“We’re going to have to teach computational science to neurologists and mathematics to biologists,” said Bernardo Sabatini, co-director of the Kempner Institute and Alice Anderson of Biology at Harvard Medical School’s Bravatnik Institute. Professor Rodman W. Moorhead III says: “These are all nascent fields. Students can go from basic research to fundamental discoveries in less than a year.”
“We are witnessing a new phase of scientific discovery,” added Sharm M. Kakade, co-director of Kempner, Gordon McKay Professor of Computer Science and Professor of Statistics. . The purpose of the institute is to “bring together communities with different life experiences, and bring together communities with different perspectives.
“We want to develop the next generation of leaders,” said Kakade, adding, “It’s good to speculate on some of the progress we might make and some of the challenges we might tackle. I can do it,” he said.
Several panel discussions explored how such interdisciplinary research, especially the interplay between AI and biological research, is already spurring breakthroughs.
Of the convergence of these fields, Sandeep Robert Dutta, professor of neurobiology at the Bravatnik Institute at Harvard Medical School, recalled the turmoil when COVID hit in March 2020. In mice, he began hearing how this new virus was making people lose their sense of smell.
The pandemic’s forced shutdown meant that his regular research was curtailed indefinitely, but he said, “With the tools of machine learning, we can understand how this happened and what the virus did to the brain.” I realized that I could know what I was doing,” says Datta. “On the spot, we were able to analyze this incredibly complex data with AI.” A far cry from his original hypothesis and original research, enabled by AI, he was already breaking new ground.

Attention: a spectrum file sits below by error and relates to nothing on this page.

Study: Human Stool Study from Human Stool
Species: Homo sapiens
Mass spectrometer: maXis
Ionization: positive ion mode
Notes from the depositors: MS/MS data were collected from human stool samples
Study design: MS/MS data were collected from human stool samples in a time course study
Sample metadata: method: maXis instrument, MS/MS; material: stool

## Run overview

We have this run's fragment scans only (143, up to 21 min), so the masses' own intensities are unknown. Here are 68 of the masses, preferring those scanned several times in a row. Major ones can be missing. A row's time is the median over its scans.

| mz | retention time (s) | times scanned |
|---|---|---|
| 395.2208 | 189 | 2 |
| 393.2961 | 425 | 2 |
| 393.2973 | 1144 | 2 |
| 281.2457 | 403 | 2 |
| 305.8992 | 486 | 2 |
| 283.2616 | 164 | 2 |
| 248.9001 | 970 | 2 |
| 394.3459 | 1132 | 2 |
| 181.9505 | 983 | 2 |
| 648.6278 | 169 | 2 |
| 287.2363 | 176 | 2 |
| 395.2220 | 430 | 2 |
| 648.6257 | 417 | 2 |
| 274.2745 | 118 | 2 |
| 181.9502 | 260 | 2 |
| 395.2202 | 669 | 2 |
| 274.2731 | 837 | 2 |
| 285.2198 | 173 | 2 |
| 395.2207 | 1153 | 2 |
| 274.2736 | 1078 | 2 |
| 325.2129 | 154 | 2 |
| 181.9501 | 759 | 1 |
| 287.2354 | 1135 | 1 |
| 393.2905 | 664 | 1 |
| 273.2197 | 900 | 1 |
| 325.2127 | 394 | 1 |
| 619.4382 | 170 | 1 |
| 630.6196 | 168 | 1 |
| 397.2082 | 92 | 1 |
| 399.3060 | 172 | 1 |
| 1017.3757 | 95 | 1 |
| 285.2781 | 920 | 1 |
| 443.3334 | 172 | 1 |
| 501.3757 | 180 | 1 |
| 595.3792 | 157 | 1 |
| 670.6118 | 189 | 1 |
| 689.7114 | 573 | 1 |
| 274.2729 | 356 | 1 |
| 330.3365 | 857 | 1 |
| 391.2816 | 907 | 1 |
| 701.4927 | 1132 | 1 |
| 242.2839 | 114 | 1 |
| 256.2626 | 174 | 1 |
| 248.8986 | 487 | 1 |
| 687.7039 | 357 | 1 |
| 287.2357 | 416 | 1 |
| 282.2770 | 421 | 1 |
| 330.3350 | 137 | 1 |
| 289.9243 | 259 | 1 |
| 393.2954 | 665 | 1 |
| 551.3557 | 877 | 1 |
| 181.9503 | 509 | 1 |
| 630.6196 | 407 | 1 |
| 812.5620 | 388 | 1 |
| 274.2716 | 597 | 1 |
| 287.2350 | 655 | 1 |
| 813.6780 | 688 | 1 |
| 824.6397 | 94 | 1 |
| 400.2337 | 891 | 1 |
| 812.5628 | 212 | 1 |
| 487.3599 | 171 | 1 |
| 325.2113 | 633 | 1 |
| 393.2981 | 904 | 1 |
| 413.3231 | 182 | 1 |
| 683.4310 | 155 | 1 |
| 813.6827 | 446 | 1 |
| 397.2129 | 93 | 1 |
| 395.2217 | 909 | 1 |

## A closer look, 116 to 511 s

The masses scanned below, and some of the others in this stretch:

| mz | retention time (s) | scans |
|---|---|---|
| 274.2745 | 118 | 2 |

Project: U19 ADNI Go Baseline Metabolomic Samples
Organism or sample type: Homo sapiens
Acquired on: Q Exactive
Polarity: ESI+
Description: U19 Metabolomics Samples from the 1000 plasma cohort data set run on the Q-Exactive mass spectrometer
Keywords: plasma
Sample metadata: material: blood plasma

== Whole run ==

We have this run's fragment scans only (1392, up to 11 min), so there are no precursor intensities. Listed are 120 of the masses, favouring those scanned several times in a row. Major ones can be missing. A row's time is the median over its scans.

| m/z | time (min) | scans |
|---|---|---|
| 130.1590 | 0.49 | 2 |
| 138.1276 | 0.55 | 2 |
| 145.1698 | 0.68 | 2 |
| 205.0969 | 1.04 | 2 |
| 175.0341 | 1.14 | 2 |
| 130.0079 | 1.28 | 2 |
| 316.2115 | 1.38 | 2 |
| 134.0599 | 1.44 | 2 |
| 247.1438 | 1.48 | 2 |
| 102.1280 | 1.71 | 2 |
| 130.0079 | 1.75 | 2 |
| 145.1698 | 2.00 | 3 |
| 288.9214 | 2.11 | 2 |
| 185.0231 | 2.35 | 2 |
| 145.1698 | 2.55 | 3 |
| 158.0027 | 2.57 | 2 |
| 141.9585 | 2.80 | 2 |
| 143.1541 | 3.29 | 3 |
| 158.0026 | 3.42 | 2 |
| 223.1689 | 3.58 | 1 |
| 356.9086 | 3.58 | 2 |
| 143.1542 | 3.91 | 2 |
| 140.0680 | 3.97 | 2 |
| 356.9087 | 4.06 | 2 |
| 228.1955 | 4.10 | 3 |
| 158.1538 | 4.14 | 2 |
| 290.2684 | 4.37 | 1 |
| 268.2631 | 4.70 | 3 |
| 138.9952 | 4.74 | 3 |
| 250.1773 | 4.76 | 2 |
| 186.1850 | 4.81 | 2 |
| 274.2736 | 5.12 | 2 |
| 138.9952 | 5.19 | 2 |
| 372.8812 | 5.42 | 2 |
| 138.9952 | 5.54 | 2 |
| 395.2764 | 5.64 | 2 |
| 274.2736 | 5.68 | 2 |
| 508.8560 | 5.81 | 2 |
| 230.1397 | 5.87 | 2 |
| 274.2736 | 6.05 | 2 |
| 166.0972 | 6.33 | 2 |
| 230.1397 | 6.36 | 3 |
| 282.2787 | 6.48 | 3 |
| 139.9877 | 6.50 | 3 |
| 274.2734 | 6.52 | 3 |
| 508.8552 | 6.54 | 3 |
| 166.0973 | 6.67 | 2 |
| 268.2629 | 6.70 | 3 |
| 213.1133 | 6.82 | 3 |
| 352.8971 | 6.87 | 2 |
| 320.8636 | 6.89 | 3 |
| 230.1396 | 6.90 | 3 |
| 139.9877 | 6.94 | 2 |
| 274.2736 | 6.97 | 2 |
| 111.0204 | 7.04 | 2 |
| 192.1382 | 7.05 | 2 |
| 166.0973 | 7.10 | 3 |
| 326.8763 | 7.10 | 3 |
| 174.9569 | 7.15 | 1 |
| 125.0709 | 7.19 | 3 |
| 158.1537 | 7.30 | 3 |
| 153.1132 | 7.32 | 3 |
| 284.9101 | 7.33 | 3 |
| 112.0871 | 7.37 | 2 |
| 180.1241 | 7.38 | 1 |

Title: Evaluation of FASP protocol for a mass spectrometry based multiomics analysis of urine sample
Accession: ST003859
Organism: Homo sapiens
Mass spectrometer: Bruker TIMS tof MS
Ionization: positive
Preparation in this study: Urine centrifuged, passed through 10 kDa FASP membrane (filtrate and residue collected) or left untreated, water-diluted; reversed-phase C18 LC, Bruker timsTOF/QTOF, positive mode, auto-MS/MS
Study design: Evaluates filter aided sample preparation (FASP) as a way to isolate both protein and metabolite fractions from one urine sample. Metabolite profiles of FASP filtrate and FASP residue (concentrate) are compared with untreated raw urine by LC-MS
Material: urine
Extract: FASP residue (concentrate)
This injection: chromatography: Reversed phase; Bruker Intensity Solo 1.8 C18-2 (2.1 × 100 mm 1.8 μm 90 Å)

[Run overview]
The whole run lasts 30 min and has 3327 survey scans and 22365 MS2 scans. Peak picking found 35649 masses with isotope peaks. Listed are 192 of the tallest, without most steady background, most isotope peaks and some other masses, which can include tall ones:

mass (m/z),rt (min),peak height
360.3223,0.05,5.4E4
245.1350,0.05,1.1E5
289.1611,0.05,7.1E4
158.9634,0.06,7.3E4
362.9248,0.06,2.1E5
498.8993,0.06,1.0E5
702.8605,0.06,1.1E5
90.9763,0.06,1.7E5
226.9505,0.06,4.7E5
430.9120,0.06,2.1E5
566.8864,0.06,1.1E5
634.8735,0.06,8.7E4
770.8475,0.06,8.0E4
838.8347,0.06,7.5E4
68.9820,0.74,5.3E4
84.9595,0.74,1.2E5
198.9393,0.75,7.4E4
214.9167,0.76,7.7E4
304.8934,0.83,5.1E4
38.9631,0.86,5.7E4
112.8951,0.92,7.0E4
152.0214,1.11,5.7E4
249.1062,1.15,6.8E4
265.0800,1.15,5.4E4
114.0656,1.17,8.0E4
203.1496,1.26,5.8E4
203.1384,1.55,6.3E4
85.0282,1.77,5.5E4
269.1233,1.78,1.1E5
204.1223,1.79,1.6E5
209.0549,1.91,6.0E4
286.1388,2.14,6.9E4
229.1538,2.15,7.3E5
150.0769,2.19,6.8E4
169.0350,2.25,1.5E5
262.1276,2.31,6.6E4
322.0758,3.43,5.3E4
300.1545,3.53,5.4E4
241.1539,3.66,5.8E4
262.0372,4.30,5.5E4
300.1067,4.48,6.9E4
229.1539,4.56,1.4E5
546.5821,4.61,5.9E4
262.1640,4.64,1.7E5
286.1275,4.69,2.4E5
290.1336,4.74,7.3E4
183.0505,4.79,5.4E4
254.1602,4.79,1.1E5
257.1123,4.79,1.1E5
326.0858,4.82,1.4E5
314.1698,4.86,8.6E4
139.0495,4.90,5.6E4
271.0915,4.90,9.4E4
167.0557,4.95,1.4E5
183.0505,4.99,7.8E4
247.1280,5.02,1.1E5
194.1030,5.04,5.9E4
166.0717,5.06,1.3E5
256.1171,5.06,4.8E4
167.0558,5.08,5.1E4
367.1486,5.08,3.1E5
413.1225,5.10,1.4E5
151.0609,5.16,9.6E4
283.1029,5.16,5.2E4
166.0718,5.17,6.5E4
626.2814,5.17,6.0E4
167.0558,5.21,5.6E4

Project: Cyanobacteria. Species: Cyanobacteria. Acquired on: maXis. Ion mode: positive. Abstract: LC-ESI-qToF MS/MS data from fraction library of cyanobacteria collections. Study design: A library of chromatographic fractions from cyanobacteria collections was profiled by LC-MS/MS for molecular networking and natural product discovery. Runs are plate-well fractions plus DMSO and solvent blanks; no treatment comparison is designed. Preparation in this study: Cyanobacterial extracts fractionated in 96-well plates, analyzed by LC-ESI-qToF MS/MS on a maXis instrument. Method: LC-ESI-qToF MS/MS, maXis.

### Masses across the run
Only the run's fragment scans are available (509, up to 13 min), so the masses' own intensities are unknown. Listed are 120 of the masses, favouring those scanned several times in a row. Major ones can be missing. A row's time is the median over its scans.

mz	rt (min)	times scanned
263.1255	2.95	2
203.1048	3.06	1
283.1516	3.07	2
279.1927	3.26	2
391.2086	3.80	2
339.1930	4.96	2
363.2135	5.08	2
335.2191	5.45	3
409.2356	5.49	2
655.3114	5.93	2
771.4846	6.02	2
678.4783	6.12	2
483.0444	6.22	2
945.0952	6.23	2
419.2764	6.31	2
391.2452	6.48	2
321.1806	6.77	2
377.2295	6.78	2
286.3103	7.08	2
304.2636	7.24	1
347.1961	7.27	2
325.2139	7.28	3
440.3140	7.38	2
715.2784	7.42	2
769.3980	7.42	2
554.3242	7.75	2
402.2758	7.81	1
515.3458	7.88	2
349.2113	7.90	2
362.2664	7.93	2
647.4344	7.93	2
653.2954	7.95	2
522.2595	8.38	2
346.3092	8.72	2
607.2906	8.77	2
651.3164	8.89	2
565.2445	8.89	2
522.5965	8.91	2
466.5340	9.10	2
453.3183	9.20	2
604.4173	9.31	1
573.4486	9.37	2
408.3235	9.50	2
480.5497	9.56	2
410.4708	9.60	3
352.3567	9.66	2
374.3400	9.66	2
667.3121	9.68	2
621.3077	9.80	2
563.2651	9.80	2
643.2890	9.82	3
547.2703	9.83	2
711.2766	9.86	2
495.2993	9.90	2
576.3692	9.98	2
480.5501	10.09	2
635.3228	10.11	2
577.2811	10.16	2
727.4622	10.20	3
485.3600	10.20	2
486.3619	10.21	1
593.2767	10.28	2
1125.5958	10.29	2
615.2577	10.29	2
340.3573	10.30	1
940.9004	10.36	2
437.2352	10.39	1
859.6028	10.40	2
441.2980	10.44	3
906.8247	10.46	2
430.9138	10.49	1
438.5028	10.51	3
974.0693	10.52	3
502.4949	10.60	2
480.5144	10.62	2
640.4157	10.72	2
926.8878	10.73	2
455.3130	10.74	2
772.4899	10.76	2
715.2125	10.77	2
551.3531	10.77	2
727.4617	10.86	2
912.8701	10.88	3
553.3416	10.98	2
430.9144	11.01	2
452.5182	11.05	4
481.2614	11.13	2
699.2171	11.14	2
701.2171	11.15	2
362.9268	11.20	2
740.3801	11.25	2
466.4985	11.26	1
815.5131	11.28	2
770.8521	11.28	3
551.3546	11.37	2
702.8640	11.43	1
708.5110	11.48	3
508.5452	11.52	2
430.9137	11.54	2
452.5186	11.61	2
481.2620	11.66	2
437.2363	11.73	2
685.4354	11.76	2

A series of celebrities include Stephen Quake, CZI’s head of science; Microsoft founder Bill Gates ’77, LL.D. ’07; and former Google CEO and chairman Eric Schmidt. Amazon President and CEO Andy Jassy ’90, MBA ’97.
Unique approach and special history
Introducing the lab, named after Zuckerberg’s psychiatrist mother, Karen Kempner, and his maternal grandparents, Gertrude and Sidney Kempner, Zuckerberg said: (Former teacher Gertrude Kempner was in attendance.) Zuckerberg said his mother “was dedicated to empowering all children.” “It supported us and taught us that challenging things are worth doing well.” His goal is for their namesake institute to “advance discoveries about the mind and the intellect.” he said.
#Breaking #Barriers #Reaching #Breakthroughs #Harvard #Gazette